In a time when a woman allowing herself to be photographed without make-up is often seen as a revolutionary and courageous act, there have been a number of videos/songs in the past week that serve as reminders that females don’t have to paint their faces, look like models, or have it together emotionally every moment to feel good about themselves.
Welcome to a new age of Girl Power.
In Colbie Caillat’s “Try,” the singer/songwriter sings of her experience of always making sure she looked perfect—nails and hair done, right outfit— so people in the music industry would like her. The song serves as reminder to herself that she doesn’t have to try so hard; that people will respond to her authenticity. In the video, she expands the notion to women of different shapes and sizes, as they follow her lead by taking out their hair extensions (or wig) and removing their make up looking straight into the camera. Caillat sings the last part of the song with her face stripped bare—the ultimate sigh of vulnerability in today’s world.
In Mary Lambert’s “Secrets,” she reveals perceived flaw after flaw that she tries to keep hidden over an irrepressibly jaunty tune— whether it’s that she’s bi-polar, comes from a dysfunctional family, cries all day, is gay, is overweight…she has a catalog full. But her message it that we all have our secrets and keeping them locked away in a place of shame is far more damaging than letting them out.
Both these songs/videos are about women reclaiming their power by letting go of the messages that society pounds into us over and over that we are not good enough as we are and that there is always some unattainable goal —losing 5 more pounds, having longer eyelashes, going a shade blonde — that would make us acceptable to the world. Of course, every time someone meets that goal, the goal line moves.
Ideally, we teach these self-acceptance messages to ourselves and don’t need them to be validated externally, but sometimes they still seem more believable coming from the outside. For that, we got John Legend’s “You & I” video last week. The stirring clip opens with Legend waiting as his wife, model Chrissy Teigen, gets dressed. But then, as he sings that he loves her without all the bells and whistles and all the machinations she puts herself through for an evening out, the video broadens to females of all ages and ethnic groups looking into the camera as if it were a mirror as they examine their faces for flaws, putting their features under impossible-to-pass scrutiny. Pull the camera back and the video reveals women bald from cancer treatments, women who have undergone mastectomies, a lovely girl with Down Syndrome in a colorful dress. It’s a vivid reminder that beauty, despite the strictures that magazines, TV shows, films, and magazines put on it, does not come in a one-size-fits-package.
Finally— and it’s surprising it took so long—newcomers Maddie and Tae have countered all the bro-country songs that reduce women to a nameless (“girl” is not a name) stereotype, who wears tight jeans or a short skirt and cowboy boots and is very happy for the opportunity to ride shotgun in her boyfriend’s car. Main requirements are looking good, not having a first name, and keeping her mouth shut.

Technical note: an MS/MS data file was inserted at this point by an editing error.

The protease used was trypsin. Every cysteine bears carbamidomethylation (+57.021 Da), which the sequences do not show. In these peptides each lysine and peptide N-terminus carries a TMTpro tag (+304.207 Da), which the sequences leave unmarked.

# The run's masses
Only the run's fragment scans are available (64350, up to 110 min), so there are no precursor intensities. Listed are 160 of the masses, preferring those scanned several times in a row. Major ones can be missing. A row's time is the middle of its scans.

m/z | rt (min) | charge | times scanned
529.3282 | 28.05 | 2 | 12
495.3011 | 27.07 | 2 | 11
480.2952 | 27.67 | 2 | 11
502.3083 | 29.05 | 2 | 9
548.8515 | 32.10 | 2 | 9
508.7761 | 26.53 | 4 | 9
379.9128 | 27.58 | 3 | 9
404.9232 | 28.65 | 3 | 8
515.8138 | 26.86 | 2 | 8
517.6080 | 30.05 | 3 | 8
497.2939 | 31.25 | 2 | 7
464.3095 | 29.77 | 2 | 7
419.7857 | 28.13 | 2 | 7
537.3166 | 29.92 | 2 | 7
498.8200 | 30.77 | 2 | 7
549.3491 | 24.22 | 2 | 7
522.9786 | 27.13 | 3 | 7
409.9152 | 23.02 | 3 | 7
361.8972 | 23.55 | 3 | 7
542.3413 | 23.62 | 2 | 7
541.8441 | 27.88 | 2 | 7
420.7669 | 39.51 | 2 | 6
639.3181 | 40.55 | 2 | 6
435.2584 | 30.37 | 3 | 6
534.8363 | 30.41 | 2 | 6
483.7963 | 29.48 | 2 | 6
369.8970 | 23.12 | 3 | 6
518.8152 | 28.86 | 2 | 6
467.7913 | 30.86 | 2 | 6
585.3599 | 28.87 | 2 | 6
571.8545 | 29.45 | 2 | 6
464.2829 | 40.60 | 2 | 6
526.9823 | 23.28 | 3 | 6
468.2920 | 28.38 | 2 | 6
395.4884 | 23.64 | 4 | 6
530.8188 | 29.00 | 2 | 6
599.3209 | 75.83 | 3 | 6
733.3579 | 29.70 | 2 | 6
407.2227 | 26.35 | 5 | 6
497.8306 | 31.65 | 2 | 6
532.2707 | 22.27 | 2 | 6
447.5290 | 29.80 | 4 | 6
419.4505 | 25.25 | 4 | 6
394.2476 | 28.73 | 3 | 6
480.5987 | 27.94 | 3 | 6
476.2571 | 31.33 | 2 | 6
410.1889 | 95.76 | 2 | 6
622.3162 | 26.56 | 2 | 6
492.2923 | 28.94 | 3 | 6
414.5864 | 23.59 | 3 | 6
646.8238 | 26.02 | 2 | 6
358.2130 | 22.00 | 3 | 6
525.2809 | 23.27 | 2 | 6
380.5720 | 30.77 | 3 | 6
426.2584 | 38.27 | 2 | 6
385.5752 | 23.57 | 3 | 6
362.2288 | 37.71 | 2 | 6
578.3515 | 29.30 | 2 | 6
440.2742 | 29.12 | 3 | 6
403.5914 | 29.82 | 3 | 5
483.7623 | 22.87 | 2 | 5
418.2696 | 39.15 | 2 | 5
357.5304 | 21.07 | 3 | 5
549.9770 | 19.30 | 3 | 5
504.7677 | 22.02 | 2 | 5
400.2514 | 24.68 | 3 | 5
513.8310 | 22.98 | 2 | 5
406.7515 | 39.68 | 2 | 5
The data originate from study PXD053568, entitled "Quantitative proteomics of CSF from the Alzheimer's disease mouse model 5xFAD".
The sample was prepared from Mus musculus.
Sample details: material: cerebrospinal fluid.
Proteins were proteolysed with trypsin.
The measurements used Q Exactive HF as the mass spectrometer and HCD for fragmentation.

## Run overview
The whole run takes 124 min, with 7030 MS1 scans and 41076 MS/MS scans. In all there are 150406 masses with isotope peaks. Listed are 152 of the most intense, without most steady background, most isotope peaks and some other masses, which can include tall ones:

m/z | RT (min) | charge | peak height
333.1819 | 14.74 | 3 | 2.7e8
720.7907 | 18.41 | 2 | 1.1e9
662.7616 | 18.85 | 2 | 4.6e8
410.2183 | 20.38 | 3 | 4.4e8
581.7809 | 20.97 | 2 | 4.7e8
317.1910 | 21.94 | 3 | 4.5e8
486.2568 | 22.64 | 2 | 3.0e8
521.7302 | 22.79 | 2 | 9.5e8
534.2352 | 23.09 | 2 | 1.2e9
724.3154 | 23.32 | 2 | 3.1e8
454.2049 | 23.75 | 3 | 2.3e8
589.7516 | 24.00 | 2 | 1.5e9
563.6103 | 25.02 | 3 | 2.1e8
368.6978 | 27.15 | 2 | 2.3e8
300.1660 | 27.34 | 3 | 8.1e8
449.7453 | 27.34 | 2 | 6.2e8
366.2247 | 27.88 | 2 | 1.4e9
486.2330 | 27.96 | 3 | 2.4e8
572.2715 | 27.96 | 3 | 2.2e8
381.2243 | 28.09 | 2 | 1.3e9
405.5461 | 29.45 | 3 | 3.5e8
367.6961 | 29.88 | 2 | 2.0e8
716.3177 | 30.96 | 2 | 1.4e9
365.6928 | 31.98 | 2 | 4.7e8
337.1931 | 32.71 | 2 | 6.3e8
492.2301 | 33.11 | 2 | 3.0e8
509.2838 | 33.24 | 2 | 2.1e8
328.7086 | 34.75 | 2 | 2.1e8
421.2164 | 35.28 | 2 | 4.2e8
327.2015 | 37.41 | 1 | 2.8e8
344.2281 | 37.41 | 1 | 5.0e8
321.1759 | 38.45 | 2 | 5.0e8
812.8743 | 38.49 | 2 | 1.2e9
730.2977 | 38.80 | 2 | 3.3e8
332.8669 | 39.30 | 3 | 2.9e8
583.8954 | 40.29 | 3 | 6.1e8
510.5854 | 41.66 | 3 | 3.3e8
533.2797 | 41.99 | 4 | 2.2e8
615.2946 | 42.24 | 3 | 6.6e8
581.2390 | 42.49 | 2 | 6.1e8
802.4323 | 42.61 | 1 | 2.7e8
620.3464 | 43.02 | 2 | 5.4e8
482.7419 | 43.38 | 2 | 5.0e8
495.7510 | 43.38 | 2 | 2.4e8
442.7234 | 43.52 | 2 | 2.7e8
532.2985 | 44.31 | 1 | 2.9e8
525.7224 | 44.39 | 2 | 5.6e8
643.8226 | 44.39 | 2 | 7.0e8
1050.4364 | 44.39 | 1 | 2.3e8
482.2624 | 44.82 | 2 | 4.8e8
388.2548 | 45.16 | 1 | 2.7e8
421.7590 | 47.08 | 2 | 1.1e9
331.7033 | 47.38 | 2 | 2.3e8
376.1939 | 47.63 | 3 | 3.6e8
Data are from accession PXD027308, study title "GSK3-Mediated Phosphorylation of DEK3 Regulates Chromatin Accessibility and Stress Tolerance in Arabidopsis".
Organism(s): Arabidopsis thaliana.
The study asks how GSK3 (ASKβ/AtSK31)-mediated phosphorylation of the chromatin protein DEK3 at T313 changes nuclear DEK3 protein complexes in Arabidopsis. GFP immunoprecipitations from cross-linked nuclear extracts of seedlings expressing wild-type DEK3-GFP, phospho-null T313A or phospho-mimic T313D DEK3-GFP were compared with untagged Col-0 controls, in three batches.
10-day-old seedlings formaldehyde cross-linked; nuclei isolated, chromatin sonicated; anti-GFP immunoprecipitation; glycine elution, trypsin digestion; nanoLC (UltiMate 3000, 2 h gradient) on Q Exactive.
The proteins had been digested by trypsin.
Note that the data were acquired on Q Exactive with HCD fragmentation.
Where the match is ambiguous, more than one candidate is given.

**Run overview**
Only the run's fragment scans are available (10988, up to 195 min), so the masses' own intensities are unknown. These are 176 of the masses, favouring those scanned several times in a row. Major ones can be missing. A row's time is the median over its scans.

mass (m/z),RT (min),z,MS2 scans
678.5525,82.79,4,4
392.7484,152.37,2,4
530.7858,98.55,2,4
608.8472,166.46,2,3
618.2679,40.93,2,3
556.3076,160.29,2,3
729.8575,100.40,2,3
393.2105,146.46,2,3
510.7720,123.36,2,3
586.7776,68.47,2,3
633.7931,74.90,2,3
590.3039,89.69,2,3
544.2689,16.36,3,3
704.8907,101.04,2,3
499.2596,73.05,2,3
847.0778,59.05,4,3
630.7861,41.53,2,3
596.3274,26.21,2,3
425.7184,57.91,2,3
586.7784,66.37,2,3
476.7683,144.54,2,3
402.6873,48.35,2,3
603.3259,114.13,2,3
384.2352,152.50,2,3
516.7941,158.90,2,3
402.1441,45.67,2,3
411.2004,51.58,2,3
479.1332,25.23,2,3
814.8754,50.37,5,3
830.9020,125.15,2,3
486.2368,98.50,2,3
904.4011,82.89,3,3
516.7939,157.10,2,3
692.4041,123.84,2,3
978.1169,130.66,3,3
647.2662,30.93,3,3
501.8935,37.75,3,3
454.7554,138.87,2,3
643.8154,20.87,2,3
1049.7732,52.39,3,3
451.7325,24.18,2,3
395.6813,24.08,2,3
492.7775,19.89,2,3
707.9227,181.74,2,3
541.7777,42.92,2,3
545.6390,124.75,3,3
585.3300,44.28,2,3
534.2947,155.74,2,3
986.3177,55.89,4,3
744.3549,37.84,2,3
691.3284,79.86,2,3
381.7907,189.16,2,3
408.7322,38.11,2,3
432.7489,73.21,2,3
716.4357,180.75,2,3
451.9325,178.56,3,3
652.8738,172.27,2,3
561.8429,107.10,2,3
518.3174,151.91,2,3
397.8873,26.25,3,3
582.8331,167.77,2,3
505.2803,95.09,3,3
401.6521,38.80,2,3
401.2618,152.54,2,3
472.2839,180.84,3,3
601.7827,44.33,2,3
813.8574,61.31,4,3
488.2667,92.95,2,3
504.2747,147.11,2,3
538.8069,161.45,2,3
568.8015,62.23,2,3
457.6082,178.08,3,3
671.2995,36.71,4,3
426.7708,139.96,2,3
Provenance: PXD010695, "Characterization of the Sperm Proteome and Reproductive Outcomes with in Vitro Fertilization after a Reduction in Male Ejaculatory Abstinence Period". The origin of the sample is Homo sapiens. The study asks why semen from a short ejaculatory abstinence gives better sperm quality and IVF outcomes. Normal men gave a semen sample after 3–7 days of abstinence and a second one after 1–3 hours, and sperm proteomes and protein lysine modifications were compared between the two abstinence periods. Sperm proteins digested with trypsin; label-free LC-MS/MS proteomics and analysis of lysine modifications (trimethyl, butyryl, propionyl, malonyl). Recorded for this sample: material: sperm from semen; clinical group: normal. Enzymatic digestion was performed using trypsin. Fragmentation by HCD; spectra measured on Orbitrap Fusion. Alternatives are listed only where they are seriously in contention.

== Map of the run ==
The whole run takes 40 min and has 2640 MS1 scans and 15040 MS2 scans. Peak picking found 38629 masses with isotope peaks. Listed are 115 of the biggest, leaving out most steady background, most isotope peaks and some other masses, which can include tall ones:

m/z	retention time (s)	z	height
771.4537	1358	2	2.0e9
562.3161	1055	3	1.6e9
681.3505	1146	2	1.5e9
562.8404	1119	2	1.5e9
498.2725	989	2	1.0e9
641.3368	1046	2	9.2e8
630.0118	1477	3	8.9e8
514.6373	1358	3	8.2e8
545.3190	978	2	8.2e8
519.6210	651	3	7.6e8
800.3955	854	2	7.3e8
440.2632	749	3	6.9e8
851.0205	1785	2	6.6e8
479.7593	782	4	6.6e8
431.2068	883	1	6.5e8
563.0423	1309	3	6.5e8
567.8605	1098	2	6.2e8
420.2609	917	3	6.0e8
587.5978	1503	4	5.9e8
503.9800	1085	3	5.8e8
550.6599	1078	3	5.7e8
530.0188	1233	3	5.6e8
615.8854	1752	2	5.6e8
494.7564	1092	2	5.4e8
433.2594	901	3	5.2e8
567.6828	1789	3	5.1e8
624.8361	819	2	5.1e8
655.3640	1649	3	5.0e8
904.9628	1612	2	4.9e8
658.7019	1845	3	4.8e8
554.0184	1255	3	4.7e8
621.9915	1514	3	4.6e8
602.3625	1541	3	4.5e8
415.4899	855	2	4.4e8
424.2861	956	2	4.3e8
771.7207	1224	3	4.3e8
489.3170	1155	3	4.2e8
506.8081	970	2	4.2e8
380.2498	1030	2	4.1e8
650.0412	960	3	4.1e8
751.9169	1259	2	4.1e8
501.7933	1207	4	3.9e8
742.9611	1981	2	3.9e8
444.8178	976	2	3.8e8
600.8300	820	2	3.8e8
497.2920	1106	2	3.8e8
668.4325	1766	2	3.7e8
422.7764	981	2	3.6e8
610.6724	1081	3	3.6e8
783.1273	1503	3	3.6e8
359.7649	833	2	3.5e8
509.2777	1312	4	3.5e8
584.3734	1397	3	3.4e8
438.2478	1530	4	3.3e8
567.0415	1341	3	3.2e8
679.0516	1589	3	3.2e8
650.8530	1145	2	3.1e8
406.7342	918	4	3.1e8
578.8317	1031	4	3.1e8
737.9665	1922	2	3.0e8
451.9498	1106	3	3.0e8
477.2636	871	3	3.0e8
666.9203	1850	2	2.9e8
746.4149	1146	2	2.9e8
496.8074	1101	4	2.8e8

But Maddie and Tae want none of that as they sing, “It ain’t easy being the girl in a country song. How in the world did it go so wrong. Like all we’re good for is looking good for you and your friends on the weekend, nothing more. We used to get a little respect, now we’re lucky if we even get to climb up in your truck, keep our mouths shut, ride along and be the girl in a country song.” Yeah, it might be time to aim a little higher.
The modern day patron saint for female empowerment in song is, of course, Beyonce. None of these songs have the strident feel of “Run The World (Girls)”; the message here is more akin to her song, “Pretty Hurts” and its lines, “We try to fix something but you can’t fix what you can’t see/It’s the soul that needs the surgery.” For the most part, these are reminders to be gentle to ourselves, not manifestos.
Will any of these songs ever change anything? I don’t know. It feels like they are mere drops of water into a pool spilling over with messages that we aren’t good enough as we are and they lose their potency. But maybe it’s simply good enough that they exist in the moment and for the moment. If watching the video for “Secrets” or “Try” makes a girl feel like she’s OK for the four minutes that clip lasts, maybe that’s the most we can hope for in this world that constantly and exhaustingly tells women that they are not good enough as long as they have wrinkles, as long as they aren’t model thin, as long as they aren’t this or aren’t that. The message is delivered in surround sound and it is everywhere.
If I could, I would pipe the below playlist continuously into every baby girl’s room so that from the minute she is born these songs counteract the images and messages that make her feel bad about herself. As she got older, any time some one made her feel less than, she could put the playlist on and hear a strong, powerful woman tell her that she is complete, she is everything she needs to be, and that she is enough.
By the time she got to middle school and high school and started dating, no boy, no peer pressure, and no societal norm could force her to be something that she is not just because the these positive message would have already taken hold and they would drown out the ones that tell her she can’t compete unless she conforms to a extremely narrow, impossible, unnecessary ideal.
And now we have several more entries to add to the list.
“Beautiful,” Christina Aguilera
“I’m Beautiful,” Bette Midler
“Firework,” Katy Perry
“Roar,” Katy Perry
“This One’s for the Girls,” Martina McBride
“Unwritten,” Natasha Bedingfield
“Born This Way,” Lady Gaga”
“Stronger,” Kelly Clarkson
“Girl On Fire,” Alicia Keys
"Run The World (Girls)"